SMART has also adapted FHIR as its API for accessing data, hence the phrase SMART on FHIR. It has been implemented for EHRs and extended to areas like genomics and precision medicine applications (Mandl 2016) (Alterovitz 2015)

Messaging Standard Platforms

The benefits of computerization of clinical data depend upon its “normalization” to a consistent and reliable form so we can carry out tasks such as aggregation of patient data, clinical decision support, and clinical research

But clinical language is also inherently vague, sometimes by design, and that can be at odds with the precision of computers

Terminology standards are important for establishing reliable terms for transfer and use of data through the computer

Terminology Standards

There are a number of use cases for standardized terminology, including (Chute 2005):

Information capture – documenting findings, conditions, and outcomes

Communication – transferring information

Knowledge organization – classification of diseases, treatments, etc.

Information retrieval – accessing knowledge-based information

Decision support – implementing decision support rules

Terminology Standards

The World Health Organization (WHO) publishes the ICD classification system to collect data worldwide on the causes of morbidity and mortality

ICD is updated annually but limitations on expansion of certain categories of disease have traditionally required a major revision of ICD approximately every ten years

In the U.S., ICD is clinically modified (CM) because it is also used for reimbursement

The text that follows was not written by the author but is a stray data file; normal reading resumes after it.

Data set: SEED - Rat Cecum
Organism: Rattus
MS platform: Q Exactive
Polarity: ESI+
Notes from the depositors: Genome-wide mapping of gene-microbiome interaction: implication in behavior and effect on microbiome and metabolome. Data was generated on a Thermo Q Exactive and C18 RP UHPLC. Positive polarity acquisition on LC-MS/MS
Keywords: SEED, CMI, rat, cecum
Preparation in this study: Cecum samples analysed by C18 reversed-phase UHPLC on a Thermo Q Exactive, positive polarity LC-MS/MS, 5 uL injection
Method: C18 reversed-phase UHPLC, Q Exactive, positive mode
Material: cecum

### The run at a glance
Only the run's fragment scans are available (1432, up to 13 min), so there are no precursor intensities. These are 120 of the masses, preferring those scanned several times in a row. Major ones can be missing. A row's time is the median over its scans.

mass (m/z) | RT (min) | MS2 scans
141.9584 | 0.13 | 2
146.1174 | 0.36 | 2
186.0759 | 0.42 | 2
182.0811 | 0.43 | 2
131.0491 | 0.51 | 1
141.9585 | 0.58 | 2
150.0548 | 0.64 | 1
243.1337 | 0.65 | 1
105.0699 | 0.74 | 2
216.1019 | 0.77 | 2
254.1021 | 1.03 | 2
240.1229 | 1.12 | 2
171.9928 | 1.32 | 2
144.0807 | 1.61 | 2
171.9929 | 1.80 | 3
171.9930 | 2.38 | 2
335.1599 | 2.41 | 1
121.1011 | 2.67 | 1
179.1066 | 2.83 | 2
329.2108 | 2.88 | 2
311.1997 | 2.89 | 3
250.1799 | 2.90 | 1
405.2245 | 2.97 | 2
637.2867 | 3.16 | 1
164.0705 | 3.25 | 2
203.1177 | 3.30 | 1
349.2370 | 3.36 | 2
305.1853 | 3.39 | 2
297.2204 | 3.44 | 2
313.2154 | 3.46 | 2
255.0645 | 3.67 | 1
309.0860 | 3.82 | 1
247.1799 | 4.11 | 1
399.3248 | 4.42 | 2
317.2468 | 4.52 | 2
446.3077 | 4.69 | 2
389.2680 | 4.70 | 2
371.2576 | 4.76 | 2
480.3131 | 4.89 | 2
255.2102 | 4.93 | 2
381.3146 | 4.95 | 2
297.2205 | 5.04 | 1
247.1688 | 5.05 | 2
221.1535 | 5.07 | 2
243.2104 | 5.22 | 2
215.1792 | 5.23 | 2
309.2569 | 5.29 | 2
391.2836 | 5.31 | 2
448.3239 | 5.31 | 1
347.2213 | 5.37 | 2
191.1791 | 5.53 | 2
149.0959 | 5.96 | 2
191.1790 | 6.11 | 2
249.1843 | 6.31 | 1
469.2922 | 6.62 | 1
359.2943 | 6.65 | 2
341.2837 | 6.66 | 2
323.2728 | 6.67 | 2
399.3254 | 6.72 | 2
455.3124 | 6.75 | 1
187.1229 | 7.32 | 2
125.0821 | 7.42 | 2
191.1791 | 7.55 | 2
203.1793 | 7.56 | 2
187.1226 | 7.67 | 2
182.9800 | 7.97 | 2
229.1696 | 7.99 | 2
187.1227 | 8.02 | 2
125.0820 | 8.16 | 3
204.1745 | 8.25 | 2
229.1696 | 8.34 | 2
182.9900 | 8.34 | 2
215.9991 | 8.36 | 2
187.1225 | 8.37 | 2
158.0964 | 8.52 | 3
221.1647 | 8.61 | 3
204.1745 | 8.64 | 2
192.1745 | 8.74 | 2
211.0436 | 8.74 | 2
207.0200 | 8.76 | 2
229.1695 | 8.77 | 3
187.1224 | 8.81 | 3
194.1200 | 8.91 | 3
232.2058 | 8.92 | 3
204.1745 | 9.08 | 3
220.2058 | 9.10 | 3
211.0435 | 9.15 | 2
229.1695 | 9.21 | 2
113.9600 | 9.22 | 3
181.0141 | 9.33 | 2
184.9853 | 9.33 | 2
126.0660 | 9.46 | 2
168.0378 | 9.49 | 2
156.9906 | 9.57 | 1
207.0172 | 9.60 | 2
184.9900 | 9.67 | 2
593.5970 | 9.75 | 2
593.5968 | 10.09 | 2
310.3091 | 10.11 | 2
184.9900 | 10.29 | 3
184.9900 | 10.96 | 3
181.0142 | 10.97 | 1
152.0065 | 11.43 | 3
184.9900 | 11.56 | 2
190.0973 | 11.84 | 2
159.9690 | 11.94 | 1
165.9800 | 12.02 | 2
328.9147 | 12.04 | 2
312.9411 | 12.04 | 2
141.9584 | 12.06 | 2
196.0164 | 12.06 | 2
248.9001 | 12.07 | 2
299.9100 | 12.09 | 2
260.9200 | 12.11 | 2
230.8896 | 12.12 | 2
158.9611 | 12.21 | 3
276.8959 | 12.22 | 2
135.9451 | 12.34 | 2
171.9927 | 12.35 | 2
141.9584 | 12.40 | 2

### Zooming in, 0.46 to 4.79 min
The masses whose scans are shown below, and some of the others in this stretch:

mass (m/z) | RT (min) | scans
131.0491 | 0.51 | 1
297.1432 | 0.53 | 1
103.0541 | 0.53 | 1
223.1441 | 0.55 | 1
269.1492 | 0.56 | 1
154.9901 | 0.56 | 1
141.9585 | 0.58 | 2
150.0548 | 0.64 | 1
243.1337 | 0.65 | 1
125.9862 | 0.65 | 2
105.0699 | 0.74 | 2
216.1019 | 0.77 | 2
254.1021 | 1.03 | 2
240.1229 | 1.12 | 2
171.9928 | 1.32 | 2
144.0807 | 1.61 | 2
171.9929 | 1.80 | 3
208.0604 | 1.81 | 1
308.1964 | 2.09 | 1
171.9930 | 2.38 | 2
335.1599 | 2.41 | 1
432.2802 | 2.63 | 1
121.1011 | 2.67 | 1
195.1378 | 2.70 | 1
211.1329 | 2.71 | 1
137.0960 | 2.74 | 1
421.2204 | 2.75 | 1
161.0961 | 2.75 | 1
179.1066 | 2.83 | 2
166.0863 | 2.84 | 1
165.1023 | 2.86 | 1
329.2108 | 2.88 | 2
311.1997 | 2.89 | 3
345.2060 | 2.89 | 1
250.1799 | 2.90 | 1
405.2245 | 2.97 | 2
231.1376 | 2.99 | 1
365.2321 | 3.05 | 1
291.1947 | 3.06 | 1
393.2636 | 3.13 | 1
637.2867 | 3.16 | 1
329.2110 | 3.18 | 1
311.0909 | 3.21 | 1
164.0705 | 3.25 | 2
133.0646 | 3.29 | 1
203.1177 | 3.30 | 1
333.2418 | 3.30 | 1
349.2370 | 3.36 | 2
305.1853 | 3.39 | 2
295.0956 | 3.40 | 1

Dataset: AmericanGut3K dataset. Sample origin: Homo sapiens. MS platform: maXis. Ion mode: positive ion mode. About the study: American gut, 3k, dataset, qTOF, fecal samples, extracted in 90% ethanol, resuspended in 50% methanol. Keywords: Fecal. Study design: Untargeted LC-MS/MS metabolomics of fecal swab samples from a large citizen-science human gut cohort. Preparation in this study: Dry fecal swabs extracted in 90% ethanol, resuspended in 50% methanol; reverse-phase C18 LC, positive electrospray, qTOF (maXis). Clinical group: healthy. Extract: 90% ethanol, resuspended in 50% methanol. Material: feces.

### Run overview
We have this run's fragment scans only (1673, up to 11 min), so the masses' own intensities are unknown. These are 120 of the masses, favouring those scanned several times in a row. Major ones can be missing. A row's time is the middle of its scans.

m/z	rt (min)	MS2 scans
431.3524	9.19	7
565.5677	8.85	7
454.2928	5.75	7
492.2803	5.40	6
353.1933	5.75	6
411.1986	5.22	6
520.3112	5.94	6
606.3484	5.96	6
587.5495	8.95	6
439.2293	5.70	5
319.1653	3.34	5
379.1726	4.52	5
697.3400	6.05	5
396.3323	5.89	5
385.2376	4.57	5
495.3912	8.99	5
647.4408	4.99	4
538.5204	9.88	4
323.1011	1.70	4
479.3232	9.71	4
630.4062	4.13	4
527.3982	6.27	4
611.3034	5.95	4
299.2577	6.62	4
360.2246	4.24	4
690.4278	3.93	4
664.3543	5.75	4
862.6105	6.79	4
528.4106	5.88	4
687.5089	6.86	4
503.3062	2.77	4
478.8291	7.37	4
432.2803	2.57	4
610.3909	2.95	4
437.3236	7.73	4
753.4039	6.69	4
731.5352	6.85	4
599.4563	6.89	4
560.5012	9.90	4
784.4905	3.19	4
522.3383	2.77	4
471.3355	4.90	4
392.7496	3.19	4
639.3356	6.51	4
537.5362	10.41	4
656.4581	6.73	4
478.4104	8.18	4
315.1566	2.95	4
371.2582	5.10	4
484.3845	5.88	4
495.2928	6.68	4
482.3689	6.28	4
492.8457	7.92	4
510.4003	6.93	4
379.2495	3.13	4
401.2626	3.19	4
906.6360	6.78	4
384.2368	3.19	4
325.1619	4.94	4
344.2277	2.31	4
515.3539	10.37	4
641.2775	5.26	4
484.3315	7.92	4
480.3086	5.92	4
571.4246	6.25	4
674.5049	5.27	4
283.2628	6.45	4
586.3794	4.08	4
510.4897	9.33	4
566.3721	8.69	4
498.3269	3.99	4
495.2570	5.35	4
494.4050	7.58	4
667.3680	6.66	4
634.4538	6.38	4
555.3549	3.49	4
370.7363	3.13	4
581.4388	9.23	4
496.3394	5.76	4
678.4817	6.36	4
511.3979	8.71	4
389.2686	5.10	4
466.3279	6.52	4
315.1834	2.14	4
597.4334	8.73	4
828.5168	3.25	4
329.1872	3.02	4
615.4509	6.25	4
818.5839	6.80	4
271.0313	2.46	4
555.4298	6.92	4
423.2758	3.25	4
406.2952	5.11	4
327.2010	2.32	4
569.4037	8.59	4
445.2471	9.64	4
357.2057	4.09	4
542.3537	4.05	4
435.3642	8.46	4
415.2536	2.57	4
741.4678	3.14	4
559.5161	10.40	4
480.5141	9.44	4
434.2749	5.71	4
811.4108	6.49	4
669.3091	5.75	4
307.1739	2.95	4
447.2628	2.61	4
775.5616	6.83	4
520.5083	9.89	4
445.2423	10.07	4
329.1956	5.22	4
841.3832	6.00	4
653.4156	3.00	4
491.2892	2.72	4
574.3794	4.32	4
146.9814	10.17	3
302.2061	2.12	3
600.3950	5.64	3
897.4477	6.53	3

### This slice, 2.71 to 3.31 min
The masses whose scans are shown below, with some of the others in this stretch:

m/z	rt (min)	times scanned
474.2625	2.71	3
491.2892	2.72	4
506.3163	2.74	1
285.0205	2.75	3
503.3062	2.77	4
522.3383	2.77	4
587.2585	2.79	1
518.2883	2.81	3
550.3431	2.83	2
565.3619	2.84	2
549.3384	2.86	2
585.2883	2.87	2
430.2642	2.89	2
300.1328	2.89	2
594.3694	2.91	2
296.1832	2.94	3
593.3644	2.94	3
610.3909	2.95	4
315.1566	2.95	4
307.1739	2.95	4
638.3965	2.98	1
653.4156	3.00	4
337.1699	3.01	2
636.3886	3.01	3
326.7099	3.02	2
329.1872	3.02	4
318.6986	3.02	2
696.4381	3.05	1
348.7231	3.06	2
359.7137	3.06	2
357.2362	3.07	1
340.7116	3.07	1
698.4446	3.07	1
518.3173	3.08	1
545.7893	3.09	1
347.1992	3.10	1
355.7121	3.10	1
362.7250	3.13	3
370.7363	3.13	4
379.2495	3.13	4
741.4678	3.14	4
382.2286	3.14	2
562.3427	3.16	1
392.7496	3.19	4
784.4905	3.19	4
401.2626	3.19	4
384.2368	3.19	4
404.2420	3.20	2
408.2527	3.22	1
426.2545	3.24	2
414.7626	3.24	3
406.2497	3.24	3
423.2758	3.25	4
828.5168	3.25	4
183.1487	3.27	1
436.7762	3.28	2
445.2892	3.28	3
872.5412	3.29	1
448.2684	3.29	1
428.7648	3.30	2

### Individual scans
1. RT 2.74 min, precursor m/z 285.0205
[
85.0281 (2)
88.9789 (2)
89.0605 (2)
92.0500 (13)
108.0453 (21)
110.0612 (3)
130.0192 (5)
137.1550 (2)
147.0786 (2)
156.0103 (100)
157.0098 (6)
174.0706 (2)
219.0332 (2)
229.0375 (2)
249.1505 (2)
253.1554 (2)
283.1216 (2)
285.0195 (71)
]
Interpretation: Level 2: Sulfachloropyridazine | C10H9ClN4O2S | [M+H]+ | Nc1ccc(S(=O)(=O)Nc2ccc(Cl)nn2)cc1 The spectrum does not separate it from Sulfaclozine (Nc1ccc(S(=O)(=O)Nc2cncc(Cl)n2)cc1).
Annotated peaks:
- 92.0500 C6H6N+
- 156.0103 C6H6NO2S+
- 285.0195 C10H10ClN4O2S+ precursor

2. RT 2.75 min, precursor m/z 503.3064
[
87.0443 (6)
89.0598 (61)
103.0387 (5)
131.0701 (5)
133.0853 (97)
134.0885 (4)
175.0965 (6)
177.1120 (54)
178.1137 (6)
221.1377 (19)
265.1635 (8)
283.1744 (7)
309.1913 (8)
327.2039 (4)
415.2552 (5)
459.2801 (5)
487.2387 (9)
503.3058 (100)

Most of the world has used ICD-10 since 1990 and the US started ICD-10 in 2015 and ICD-9 is still in some use

International Classification of Diseases (ICD)

Although hierarchy between ICD-9-CM and ICD-10-CM is similar, the code structure is different and the number of codes in 2013 is nearly 69,000 versus approximately 14,000 in ICD-9-CM

Additionally, the US had to develop a replacement for Volume 3 of ICD-9-CM so hospital systems could report procedures on inpatients, the procedural coding system, ICD-10-PCS

ICD-10-CM provides extensive expansion and significantly more specification than ICD-9-CM (see next 2 slides)


ICD-9 vs ICD-10

ICD-10-PCS is a completely different hierarchical structure than volume 3 of ICD-9. PCS codes contain 7 alphanumeric characters and are actually built based on tables rather than on a tabular listing

It uses digits 0-9 and letters A-H, J-N, P-Z. The first character is a section (e.g. medical surgical). In the medical-surgical section: the second is the body system, the third is the root operation (standardized definitions), the fourth is the body part, the fifth is the approach, the sixth is the device and the 7th is a qualifier